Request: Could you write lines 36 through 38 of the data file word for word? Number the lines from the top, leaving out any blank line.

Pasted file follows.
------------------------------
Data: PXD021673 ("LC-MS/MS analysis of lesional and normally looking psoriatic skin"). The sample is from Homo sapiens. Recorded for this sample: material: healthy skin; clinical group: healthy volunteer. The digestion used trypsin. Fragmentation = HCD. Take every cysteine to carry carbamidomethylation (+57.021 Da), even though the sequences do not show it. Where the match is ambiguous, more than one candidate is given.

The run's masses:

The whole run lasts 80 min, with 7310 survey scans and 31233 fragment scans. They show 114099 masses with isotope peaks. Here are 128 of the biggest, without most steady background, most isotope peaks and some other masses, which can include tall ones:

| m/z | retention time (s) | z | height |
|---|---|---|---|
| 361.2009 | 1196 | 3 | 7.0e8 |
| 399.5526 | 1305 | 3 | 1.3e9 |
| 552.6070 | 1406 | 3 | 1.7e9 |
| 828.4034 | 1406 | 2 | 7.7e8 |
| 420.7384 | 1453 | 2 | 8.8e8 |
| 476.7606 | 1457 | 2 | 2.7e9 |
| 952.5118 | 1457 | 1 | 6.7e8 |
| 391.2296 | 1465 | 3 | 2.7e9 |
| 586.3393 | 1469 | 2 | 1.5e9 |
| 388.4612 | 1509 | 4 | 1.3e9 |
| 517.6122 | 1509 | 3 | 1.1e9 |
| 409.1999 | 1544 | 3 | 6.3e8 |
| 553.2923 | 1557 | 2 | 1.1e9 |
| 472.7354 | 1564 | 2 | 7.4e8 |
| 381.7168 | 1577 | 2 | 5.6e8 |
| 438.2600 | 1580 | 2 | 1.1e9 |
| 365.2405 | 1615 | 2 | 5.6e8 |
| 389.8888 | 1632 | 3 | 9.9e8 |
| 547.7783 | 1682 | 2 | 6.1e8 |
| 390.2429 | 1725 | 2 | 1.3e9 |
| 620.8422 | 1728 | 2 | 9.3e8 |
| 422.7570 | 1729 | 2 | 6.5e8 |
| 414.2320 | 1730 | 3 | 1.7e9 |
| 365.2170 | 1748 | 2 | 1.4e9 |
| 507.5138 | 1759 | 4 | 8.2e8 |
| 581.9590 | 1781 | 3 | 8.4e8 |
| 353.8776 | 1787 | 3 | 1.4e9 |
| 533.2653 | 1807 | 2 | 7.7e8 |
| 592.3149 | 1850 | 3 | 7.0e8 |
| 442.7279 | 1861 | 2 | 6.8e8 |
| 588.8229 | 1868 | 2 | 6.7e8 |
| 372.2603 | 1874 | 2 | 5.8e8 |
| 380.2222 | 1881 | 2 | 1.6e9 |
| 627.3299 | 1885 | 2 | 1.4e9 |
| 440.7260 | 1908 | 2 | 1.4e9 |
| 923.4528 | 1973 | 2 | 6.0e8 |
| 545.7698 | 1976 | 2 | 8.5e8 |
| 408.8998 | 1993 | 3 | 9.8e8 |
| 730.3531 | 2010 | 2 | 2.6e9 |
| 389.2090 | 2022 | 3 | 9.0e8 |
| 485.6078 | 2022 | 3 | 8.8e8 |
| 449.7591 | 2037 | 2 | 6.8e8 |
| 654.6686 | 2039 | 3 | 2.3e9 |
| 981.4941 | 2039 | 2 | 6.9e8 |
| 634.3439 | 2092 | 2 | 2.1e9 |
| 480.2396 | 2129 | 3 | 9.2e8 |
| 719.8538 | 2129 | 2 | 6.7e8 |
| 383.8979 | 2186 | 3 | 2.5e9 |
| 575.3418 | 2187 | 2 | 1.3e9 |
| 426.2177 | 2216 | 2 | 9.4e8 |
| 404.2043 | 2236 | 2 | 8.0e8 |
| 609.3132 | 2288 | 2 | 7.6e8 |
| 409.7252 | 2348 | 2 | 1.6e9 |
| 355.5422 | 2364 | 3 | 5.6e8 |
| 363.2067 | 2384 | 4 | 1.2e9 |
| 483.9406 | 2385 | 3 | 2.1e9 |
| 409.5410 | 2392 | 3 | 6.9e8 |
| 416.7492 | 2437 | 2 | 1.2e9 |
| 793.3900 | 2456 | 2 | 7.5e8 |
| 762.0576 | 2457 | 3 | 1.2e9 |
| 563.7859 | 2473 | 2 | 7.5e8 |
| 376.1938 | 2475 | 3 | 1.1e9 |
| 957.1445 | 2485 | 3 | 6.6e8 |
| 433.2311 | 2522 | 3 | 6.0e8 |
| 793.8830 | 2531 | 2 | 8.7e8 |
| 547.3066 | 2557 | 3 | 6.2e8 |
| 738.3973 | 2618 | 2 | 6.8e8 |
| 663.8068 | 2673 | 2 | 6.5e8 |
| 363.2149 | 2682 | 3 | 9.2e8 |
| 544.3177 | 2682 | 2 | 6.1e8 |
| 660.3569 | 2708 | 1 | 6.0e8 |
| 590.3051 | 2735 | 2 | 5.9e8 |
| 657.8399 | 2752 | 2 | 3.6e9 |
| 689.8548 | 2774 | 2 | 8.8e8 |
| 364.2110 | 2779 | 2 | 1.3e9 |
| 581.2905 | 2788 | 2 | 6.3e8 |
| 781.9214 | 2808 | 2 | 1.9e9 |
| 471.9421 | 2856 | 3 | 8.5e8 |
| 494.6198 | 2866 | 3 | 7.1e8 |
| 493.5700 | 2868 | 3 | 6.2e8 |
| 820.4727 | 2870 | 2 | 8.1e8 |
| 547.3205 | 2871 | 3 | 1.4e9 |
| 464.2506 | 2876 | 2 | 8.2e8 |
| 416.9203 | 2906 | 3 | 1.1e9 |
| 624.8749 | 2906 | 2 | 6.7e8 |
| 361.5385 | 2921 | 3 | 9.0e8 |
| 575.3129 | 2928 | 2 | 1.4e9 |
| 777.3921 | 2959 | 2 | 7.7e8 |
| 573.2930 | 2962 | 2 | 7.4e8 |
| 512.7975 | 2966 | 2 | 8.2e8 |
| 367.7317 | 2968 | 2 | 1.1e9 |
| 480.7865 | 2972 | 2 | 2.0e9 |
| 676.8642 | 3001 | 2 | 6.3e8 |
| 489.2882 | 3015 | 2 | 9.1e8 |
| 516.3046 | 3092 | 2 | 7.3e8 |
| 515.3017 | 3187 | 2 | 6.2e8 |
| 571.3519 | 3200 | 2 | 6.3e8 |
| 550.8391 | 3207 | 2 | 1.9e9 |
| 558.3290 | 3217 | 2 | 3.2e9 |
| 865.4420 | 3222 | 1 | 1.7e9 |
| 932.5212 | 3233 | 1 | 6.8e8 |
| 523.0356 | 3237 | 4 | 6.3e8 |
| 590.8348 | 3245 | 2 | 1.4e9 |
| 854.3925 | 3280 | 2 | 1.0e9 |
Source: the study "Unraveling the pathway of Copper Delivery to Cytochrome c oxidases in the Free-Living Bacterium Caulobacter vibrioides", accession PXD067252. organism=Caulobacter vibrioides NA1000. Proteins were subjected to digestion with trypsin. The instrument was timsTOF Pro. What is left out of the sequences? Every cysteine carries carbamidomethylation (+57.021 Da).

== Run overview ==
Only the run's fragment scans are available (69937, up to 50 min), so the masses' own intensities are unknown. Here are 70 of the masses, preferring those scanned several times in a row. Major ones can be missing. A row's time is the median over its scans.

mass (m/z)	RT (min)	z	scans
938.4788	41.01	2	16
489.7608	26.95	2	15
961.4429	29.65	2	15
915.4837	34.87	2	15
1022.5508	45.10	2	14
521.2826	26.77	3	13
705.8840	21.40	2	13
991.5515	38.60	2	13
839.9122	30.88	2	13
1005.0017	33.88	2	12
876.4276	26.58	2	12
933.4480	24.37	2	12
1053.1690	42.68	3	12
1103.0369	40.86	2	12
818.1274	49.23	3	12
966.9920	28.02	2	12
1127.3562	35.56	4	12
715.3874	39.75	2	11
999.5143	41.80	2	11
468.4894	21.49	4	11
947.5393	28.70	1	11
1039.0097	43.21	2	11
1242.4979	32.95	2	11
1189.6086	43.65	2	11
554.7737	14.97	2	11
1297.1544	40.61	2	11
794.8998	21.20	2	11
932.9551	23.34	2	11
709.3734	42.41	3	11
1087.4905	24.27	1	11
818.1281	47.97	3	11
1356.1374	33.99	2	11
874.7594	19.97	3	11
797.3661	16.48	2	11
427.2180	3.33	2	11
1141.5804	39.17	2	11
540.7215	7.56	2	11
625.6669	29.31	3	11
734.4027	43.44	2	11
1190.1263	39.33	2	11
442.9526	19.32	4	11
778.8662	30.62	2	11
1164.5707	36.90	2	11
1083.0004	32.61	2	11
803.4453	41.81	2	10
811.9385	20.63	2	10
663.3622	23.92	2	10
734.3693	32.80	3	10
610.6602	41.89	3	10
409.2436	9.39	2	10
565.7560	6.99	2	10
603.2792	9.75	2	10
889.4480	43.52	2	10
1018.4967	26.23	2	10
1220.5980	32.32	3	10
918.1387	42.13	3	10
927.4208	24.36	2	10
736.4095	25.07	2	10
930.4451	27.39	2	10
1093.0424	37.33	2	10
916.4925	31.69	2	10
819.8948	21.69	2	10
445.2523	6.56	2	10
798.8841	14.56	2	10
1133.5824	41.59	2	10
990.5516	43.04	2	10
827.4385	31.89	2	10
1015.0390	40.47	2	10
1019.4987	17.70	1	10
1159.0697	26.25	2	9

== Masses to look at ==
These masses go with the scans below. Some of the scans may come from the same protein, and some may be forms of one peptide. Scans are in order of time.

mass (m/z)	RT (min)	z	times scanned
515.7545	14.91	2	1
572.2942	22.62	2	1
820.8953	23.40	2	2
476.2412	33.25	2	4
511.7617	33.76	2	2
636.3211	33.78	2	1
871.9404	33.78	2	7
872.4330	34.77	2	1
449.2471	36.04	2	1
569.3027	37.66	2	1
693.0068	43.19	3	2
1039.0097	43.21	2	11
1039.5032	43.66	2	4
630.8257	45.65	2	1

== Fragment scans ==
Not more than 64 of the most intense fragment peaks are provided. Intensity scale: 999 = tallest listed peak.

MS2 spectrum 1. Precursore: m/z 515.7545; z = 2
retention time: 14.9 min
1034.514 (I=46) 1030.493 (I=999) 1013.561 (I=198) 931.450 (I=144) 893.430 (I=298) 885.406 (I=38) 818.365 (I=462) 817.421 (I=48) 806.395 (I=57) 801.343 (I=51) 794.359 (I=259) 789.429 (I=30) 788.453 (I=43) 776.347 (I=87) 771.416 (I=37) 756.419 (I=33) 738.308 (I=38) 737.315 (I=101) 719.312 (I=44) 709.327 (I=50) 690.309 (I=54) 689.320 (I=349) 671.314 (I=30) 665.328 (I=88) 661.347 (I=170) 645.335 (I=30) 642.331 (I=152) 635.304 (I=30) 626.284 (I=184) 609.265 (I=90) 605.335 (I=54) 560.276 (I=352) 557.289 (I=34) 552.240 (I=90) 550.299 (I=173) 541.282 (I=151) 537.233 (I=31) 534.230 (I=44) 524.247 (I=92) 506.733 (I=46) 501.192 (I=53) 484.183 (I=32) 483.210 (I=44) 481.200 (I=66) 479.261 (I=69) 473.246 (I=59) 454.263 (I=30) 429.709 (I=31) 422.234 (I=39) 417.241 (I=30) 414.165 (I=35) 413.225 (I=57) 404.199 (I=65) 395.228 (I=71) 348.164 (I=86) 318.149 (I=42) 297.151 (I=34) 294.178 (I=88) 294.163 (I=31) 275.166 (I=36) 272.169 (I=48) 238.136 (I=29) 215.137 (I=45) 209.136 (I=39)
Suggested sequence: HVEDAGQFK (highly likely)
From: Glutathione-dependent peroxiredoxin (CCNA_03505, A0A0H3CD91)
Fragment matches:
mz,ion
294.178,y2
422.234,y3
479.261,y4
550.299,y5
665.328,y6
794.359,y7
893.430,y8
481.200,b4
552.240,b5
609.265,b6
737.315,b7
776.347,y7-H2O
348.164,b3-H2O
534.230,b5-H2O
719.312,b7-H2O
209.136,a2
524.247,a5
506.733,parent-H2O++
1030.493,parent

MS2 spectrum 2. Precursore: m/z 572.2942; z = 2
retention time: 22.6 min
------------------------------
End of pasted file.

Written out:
| 588.8229 | 1868 | 2 | 6.7e8 |
| 372.2603 | 1874 | 2 | 5.8e8 |
| 380.2222 | 1881 | 2 | 1.6e9 |